Ever-growing numbers of mainstream manufacturers are joining the electric-car race, with more motorists than ever choosing to ditch trips to the petrol station.
The technology improves every year and many models on sale now offer decent ranges and performance figures and can be bought at affordable prices – due in part to the government's drive to get more motorists driving one. Switching to an electric car is getting easier and easier thanks to the expanding network of charging stations and the growing number of cars designed to go a reasonable distance on a single charge.
Electric cars now come in various shapes and sizes. You can choose from small city cars that are well suited to battery power, large executive saloons and family hatchbacks powered by electric motors. Efforts are being made to make them more affordable. Buy a brand new electric car and the government will subsidise your purchase to the tune of £4,500. Manufacturers like Renault, Nissan, Volkswagen, B...
The driver of the Nissan Sentra two lanes to your right obviously intends to weave into the scant opening ahead just to block your fast-lane view. But you have the perfect tool to prevent it. You’re in the 2017 Mercedes-AMG E43 4MATIC, the hot-rod version of the new E-Class. It’s like a spatula for flipping Sentraburgers. You press down on the studded aluminum accelerator pedal, the twin-turbo 3.0-liter V-6 wakens under its shroud, and all the subprime hotshot Sentra driver can do is some flipping of his own.
This scenario is the ideal application for the E43. Yes, it’s up to brisk laps on track, a spirited romp over a mountain road, or a long-distance cruise. But after our drive in and around Hamburg, it strikes us as more of a super-commuter, a practical car, and an anonymous one despite the additional AMG body parts. Even the engine cover has a red aluminum insert and AMG lettering. In other words, no one will look twice, yet there’s enough power to command respect fro...
When Lincoln introduced the MKZ sedan in 2013 it was a sign that the brand was serious about reinventing itself. Since then it’s launched some impressive cars—the MKC and MKX crossovers and the new Continental, and recently unveiled the concept for the next generation Navigator. Brands nearly always release a “refresh” mid-way through a model’s typical five to seven year run to keep the car feeling current, but few have done so quite as dramatically as Lincoln has with the 2017 MKZ. “It Isn’t normal that we would do this level of exterior, interior and overall driving performance changes at mid-cycle,” says Scott Tobin, Director of Product Development. It’s “a real commitment to the brand,” he tells us. We walked through the car pre-launch with Tobin, David Wodehouse (Design Director), and Soo Kang (Interior Design Chief) and recently got behind the wheel to test it outside of NYC. We loved it, and here’s why.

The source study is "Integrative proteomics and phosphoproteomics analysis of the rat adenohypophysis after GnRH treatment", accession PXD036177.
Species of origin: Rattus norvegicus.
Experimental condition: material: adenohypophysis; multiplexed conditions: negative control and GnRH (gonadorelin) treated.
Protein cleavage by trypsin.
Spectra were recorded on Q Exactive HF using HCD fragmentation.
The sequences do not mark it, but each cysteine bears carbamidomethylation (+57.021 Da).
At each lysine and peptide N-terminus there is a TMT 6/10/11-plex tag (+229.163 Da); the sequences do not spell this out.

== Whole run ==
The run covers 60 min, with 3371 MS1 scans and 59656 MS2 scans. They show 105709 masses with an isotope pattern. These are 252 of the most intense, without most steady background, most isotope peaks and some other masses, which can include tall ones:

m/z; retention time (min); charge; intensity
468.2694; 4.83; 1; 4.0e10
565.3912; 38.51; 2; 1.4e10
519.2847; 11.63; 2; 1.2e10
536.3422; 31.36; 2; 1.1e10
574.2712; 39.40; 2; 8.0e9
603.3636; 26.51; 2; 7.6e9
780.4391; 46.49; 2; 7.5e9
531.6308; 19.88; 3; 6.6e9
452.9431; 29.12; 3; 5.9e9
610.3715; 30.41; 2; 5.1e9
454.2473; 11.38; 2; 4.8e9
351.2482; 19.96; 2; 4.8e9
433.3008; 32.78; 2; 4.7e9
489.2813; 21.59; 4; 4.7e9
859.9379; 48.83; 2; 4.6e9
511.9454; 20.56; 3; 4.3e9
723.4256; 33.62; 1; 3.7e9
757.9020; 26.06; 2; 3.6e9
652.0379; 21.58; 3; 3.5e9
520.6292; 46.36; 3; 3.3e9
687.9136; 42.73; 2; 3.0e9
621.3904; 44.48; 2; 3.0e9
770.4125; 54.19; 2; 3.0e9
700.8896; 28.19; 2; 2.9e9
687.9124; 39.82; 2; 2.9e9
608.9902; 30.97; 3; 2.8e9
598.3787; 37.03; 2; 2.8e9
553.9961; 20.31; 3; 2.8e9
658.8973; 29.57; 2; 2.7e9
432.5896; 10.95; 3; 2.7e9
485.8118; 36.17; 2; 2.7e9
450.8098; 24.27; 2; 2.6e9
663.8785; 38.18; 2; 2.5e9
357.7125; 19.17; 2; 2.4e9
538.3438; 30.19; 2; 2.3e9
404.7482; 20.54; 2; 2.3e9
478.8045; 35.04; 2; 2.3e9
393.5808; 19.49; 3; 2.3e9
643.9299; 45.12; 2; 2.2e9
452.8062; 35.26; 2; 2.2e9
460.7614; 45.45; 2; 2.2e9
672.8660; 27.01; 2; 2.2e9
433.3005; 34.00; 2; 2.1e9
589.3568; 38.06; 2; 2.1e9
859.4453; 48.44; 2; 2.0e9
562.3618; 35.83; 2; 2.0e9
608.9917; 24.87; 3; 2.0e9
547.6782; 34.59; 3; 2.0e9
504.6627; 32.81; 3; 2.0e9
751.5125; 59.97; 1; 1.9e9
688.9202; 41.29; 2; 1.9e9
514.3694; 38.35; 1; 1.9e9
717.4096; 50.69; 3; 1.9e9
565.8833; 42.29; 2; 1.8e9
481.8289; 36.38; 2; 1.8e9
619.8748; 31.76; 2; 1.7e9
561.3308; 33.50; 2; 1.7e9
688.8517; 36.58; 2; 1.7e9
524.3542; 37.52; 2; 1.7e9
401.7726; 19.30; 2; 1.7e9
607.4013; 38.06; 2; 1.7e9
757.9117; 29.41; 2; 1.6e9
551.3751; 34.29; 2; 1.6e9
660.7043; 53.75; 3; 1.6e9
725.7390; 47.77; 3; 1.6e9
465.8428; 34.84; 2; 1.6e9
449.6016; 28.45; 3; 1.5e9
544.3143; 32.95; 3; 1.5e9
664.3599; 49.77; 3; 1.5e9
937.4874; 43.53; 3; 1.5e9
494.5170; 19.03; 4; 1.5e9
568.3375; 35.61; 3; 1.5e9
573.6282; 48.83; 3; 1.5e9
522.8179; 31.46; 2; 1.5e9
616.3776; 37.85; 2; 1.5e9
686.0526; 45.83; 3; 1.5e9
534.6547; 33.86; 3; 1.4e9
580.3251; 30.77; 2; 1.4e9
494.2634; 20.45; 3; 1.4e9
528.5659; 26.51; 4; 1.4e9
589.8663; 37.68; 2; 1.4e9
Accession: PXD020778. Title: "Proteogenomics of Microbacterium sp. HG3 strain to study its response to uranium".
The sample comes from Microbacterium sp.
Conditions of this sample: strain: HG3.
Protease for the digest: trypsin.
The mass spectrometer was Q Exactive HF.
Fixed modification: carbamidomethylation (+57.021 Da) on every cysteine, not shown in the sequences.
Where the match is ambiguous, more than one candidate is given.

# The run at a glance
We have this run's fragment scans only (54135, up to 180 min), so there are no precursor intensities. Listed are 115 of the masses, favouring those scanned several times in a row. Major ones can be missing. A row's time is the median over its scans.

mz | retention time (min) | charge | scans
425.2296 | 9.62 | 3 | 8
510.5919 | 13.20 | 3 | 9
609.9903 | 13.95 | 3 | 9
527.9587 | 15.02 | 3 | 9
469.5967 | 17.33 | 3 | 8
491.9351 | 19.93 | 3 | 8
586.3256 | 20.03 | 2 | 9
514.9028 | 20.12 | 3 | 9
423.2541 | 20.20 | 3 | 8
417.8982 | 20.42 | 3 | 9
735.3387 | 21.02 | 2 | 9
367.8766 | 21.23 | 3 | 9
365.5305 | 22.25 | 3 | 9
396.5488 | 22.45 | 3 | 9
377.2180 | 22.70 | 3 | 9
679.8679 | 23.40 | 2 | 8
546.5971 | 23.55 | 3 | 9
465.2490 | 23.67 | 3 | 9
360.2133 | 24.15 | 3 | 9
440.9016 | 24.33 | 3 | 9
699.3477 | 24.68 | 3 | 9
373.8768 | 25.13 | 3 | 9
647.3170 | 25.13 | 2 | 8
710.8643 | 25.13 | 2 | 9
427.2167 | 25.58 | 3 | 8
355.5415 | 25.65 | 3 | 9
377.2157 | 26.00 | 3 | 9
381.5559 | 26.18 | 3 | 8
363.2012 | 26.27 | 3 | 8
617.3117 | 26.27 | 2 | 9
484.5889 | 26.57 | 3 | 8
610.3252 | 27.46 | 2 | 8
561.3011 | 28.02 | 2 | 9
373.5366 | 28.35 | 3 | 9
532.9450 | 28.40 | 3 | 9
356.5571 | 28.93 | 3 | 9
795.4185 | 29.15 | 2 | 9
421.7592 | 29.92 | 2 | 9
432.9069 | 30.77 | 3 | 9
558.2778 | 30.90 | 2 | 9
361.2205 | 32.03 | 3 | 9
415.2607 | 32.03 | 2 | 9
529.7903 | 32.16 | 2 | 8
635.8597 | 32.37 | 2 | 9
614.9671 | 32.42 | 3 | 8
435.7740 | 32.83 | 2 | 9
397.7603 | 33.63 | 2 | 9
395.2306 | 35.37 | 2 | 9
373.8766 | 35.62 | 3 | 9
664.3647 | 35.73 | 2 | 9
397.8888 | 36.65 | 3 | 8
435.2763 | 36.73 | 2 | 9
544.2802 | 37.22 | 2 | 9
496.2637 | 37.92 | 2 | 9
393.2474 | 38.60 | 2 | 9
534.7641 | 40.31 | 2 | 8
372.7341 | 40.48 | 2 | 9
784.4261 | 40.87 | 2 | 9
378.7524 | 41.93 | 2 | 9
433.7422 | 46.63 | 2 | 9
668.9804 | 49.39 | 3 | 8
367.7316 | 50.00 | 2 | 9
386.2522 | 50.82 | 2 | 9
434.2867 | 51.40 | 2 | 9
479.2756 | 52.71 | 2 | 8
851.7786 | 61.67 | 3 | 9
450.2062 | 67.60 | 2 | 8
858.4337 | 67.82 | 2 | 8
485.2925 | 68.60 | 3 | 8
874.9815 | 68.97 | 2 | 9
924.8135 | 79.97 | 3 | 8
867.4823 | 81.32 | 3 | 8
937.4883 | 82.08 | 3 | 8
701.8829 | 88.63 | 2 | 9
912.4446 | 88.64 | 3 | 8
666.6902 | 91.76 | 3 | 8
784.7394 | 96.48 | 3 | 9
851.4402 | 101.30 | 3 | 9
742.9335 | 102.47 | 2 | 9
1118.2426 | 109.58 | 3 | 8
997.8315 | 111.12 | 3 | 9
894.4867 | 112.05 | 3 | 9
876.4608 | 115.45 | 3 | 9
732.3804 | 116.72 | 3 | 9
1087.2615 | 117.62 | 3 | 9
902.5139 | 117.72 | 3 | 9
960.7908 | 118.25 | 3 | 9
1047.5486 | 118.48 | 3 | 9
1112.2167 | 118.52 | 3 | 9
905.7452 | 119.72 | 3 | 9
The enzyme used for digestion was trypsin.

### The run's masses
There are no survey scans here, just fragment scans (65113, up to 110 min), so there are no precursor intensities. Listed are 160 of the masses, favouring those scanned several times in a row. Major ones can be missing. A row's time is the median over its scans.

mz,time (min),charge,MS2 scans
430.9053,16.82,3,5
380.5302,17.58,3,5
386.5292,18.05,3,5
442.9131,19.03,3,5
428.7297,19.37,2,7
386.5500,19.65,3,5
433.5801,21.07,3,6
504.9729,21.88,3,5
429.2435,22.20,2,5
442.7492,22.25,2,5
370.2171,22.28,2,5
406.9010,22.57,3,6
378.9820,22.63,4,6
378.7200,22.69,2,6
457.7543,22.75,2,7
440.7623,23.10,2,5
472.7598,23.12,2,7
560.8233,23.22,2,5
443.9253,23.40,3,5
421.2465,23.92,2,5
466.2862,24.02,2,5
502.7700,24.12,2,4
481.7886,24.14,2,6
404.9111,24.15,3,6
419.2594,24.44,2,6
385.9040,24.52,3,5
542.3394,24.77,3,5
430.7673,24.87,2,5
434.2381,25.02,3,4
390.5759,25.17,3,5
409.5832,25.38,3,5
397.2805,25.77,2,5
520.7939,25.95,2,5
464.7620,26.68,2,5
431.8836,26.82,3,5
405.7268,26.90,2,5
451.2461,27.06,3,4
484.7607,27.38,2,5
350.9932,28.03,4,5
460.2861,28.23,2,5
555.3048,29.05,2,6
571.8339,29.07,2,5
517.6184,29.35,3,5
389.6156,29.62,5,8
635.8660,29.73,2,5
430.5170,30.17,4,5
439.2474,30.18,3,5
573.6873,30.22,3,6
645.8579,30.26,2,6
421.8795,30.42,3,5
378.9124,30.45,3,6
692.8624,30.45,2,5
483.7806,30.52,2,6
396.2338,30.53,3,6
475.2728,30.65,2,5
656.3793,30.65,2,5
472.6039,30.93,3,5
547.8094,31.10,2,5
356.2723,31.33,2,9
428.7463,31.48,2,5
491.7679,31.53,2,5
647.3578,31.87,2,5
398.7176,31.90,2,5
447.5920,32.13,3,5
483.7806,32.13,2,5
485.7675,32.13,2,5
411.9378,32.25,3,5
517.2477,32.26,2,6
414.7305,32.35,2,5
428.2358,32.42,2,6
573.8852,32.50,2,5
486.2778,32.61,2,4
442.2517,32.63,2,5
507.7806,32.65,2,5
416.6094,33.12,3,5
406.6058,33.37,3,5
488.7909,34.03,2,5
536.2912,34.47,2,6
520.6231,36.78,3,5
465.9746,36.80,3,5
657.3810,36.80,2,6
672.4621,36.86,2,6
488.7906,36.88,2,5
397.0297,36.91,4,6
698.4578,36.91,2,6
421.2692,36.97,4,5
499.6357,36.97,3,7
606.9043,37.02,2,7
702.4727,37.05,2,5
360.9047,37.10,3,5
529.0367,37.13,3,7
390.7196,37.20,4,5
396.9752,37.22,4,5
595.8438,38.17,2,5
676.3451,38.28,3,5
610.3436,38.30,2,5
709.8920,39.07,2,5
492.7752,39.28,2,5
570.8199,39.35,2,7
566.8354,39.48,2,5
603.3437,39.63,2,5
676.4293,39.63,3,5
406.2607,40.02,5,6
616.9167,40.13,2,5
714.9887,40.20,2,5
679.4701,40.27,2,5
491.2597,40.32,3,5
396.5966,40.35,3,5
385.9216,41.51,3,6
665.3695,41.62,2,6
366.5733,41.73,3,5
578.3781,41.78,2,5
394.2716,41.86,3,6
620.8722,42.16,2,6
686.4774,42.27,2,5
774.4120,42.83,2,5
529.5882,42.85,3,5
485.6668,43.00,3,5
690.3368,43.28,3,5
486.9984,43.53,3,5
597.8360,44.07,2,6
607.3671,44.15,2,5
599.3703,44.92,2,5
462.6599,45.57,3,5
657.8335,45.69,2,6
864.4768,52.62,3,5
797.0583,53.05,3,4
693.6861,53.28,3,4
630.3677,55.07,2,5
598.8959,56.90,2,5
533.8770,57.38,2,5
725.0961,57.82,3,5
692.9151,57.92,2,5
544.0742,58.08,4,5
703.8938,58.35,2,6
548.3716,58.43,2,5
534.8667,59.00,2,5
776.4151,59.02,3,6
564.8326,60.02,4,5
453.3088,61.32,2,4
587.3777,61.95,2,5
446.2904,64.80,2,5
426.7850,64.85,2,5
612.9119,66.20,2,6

First, the brand has made a commitment to cr...
You’re already drooling over the sleek curves and coupe-like lines of the new 2017 Mazda MX-5 Miata RF (short for “retractable fastback”), but here are five things we learned at the unveiling that you really should know about the new hardtop Miata — even though some have no answers just yet.
First things first: how much does that fancy new top weigh? While pinning Mazda down on a firm answer was impossible, and the data isn’t included in the official press materials, we spoke with Jeremy Barnes, director of public relations for Mazda USA, and found out the answer lies in the 175-200 pound range.
That’s a hefty penalty to pay on a weight-conscious sports roadster for a smidgen of convenience, especially considering the soft-top’s curb weight is listed at 2,332-2,381 lb. But for many, the RF will be a must-have addition, and not just for the enhanced looks the new top brings. Purists, however, are likely to argue that anyone willing to give up...
The Ferrari LaFerrari made its first public appearance at the 2013 Geneva Motor Show, taking center stage in spite of massive competition from the McLaren P1 and the Lamborghini Veneno. Not only the fastest road-legalsupercar to come out of Maranello, the LaFerrari is also the first Ferrari to carry a hybrid powertrain. Developed as a successor to the almighty Enzo and the F50, the LaFerrari is the first Ferrari not to be designed byPininfarina since 1973.
Built in just 499 units and priced from $1.7 million, the LaFerrari became an instant hit with deep-pocketed enthusiasts, who rushed to pay the hefty sticker and help Ferrari close order books in a matter of months. Although both the standard supercar and the highly exclusive, track-only FXX K are already sold out, the LeFerrari saga is set to continue with a convertibleversion.
Rumors about a LaFerrari Spider have been flying around since 2014, when we rendered the model based on the coupe version. Come 2016 and Ferrari...